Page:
I say this because your understanding of design is still in its infancy, so you should probably let potential employers judge for themselves how you're going to be of value to them (instead of force-feeding through a junked-up site). If your site is transparent (figuratively), they'll be more willing to see your skills in whatever light they need to, raising your chances for employment. So make the site simple, and get it out of the way of seeing the work. And in the meantime, start boning up REAL hard on those skills, cuz the market is flooding with talent. Time to kick some ass.

 

This says what I tried to say so much better.

 

Although it can pay to come down hard when someone is really off course, I provided little motivation in my statement. I've got no reason to turn into a pretentious prick. As a forum moderator and former teacher, I should know better. My poorly executed point was, if that is your reel and you aren't having any luck, it is probably due to other factors, seen or unseen. What I inferred from your site was an attitude that would turn off many a potential employer. Couple that with some awkward web packaging, the negative factors that are conspiring against you begin to pile up. And although you dig the grungey flourish look, like I mentioned, the reel could use more diversity. As a designer, things should have your own personal stamp of personality on them. You've got a lot of generic flavor-of-the-month work in there. We all do jobs with grunge and flourishes. But the challenge in that is how to place your own stamp of originality.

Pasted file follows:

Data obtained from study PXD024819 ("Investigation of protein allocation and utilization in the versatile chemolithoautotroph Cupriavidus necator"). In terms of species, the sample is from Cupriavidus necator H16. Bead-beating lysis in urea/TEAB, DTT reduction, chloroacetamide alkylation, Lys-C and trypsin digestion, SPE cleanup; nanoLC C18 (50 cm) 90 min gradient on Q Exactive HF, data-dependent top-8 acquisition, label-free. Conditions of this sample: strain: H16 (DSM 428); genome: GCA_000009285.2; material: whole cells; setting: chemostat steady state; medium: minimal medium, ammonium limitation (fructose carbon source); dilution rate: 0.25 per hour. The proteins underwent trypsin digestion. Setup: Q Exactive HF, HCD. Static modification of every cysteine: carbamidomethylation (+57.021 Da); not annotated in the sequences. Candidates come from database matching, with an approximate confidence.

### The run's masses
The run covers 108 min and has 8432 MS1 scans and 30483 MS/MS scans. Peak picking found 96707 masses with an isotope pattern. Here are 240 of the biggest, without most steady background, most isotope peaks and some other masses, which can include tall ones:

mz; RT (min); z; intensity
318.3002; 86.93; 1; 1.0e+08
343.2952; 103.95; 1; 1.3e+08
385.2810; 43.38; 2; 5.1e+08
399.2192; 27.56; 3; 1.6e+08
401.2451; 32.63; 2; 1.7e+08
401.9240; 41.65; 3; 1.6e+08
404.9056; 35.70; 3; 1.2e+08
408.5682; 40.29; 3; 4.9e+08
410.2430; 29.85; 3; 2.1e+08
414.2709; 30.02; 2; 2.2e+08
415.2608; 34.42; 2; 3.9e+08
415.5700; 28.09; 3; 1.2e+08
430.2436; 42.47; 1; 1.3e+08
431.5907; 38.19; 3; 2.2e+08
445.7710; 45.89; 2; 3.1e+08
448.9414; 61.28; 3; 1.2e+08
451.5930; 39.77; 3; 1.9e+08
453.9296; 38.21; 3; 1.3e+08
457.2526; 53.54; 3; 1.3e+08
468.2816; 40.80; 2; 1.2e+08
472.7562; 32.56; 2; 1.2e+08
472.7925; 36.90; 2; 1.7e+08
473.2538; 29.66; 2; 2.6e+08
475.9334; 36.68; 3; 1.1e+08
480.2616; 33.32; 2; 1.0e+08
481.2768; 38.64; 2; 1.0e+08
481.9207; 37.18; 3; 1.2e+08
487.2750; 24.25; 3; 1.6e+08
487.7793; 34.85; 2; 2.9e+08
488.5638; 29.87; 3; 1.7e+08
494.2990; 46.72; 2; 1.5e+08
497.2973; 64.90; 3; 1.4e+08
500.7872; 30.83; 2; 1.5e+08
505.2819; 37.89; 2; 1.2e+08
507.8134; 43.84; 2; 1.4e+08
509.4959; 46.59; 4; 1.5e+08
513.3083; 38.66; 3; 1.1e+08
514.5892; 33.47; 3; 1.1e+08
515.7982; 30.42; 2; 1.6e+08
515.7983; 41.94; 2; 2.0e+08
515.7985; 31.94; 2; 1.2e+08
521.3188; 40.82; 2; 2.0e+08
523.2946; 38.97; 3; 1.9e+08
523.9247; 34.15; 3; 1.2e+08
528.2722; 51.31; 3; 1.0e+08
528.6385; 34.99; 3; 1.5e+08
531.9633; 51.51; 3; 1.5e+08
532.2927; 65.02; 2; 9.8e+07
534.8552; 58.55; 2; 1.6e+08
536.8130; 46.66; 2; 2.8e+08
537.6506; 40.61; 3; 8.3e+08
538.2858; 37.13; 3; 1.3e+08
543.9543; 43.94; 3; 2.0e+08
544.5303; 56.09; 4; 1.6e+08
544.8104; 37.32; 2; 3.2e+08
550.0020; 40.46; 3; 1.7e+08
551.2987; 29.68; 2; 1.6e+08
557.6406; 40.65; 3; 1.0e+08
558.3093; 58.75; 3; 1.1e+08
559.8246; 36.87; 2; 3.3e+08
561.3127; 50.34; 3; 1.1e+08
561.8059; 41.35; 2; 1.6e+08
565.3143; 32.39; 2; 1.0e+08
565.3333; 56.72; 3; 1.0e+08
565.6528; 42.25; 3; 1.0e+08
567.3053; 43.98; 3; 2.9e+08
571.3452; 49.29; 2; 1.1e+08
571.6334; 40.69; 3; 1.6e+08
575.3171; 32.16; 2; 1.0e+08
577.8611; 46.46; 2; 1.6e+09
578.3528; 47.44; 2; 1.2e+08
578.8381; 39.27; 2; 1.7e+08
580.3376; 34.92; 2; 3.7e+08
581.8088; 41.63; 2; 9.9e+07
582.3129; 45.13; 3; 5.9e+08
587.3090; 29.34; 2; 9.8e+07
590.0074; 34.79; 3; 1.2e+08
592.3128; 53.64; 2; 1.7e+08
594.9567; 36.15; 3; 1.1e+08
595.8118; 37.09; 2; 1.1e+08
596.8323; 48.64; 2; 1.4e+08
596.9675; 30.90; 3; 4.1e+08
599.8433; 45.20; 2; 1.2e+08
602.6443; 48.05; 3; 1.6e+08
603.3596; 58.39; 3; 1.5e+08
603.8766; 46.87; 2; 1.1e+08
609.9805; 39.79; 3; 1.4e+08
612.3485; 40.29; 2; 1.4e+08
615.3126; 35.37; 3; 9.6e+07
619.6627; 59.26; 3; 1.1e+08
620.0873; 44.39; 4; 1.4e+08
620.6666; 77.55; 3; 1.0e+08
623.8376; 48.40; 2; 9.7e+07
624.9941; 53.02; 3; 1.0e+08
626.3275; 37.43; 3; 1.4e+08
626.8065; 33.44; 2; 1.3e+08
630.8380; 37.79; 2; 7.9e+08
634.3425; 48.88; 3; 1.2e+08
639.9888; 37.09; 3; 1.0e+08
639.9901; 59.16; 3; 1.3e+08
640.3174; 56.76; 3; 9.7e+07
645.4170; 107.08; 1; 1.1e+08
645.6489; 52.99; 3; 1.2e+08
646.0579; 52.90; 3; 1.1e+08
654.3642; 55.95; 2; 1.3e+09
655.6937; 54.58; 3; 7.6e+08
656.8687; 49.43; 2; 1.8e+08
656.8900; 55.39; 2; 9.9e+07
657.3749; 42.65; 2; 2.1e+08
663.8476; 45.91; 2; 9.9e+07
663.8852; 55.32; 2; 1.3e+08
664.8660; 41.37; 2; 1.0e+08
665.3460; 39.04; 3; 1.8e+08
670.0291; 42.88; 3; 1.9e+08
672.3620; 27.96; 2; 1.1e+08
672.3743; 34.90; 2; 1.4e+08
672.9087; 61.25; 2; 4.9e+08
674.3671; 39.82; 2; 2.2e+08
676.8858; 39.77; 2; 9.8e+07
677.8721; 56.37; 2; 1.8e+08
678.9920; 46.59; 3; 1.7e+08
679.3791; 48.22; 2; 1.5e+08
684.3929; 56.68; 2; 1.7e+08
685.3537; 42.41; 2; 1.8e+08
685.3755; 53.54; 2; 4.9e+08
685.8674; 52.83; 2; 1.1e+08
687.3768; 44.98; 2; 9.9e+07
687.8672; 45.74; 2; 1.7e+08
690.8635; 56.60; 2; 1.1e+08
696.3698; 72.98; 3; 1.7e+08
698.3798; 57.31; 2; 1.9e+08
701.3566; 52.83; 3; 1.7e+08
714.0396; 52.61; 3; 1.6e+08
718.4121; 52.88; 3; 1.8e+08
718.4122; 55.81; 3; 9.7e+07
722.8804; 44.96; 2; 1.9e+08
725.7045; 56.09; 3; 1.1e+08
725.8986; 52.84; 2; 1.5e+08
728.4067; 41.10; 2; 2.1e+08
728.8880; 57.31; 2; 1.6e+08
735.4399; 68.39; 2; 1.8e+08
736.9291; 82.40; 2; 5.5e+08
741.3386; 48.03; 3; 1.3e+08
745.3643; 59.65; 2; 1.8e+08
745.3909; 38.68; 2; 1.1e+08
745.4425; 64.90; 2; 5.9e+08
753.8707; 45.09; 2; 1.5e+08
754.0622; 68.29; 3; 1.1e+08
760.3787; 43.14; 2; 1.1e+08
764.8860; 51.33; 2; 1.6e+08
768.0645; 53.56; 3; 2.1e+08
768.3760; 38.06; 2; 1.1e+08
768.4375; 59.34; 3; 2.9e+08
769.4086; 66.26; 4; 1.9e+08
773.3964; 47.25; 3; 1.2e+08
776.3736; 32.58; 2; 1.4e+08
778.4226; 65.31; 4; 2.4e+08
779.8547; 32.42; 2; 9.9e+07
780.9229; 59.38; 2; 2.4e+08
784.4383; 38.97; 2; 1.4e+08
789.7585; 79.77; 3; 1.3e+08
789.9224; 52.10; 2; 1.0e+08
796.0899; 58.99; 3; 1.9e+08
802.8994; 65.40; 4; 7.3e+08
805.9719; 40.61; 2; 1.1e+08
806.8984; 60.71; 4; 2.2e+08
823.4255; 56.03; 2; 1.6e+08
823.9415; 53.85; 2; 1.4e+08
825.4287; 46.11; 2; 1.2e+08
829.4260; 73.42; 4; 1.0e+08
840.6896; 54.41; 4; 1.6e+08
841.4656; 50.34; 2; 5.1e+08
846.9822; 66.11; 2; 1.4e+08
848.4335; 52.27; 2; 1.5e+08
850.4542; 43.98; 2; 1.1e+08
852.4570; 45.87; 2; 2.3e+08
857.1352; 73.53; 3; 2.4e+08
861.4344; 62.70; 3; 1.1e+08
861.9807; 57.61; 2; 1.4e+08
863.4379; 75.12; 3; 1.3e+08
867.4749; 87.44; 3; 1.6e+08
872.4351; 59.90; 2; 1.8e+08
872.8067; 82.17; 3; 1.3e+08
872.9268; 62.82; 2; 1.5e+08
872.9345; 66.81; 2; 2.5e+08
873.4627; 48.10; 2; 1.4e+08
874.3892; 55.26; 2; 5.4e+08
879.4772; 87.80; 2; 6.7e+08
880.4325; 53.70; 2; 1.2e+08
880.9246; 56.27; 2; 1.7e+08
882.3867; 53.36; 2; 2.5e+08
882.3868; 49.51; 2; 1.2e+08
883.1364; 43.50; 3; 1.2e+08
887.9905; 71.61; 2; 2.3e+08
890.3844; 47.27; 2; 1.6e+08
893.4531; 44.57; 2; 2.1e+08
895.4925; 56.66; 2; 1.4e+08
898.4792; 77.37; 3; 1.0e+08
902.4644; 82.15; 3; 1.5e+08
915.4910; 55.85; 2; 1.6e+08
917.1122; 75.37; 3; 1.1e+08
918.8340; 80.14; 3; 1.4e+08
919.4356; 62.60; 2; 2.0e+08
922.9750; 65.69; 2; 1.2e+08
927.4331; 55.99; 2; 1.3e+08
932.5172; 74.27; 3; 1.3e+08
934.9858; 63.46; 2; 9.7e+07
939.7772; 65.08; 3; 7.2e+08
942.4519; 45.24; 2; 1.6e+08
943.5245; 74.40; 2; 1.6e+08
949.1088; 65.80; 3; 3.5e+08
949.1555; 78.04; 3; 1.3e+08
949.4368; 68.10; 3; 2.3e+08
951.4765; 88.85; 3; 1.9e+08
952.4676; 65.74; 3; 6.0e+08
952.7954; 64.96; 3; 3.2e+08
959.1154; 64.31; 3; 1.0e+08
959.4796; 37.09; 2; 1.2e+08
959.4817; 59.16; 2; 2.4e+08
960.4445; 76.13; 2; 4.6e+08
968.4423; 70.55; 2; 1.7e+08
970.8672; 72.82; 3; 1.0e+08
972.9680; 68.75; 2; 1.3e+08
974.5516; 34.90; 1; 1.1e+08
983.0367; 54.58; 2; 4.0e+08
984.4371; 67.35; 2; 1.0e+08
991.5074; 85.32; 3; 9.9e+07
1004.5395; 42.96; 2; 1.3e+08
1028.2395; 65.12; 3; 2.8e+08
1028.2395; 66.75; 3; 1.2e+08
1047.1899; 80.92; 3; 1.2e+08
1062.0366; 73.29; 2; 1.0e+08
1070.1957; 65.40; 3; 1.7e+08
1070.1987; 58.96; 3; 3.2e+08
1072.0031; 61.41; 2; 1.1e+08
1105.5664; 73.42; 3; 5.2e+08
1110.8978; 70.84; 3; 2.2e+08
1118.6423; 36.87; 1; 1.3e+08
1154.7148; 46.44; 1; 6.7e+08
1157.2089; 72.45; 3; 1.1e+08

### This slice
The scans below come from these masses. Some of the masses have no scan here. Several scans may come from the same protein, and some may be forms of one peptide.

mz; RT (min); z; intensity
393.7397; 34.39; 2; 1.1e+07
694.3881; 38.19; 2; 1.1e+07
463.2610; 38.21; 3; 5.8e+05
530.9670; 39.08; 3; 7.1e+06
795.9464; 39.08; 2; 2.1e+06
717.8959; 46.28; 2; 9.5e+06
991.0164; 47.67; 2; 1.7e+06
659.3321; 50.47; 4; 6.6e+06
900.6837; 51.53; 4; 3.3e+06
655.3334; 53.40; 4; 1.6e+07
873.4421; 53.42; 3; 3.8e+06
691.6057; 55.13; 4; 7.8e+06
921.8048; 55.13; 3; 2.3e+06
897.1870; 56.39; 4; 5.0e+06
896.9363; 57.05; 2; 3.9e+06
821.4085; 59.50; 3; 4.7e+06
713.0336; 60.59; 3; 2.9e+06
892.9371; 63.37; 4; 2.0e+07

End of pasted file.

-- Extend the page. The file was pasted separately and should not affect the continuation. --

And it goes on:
So, I agree.. keep it simple, clean and present your portfolio as it is. It's not that bad of a reel, and I can see you getting much better. And I hope that, as you progress, that you keep us updated on things.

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No need to back down, all of those points were totally valid. His opening paragraph is muddy and a little haughty at the same time, the spelling errors are lazy, and that doesn't project well at all over work that's 100% mid-range-student. There was just an open opportunity to distill all of the comments into a seemingly simple solution.

 

If there is a King of Cranky Crits, I rightfully bear the weight of that crown. :D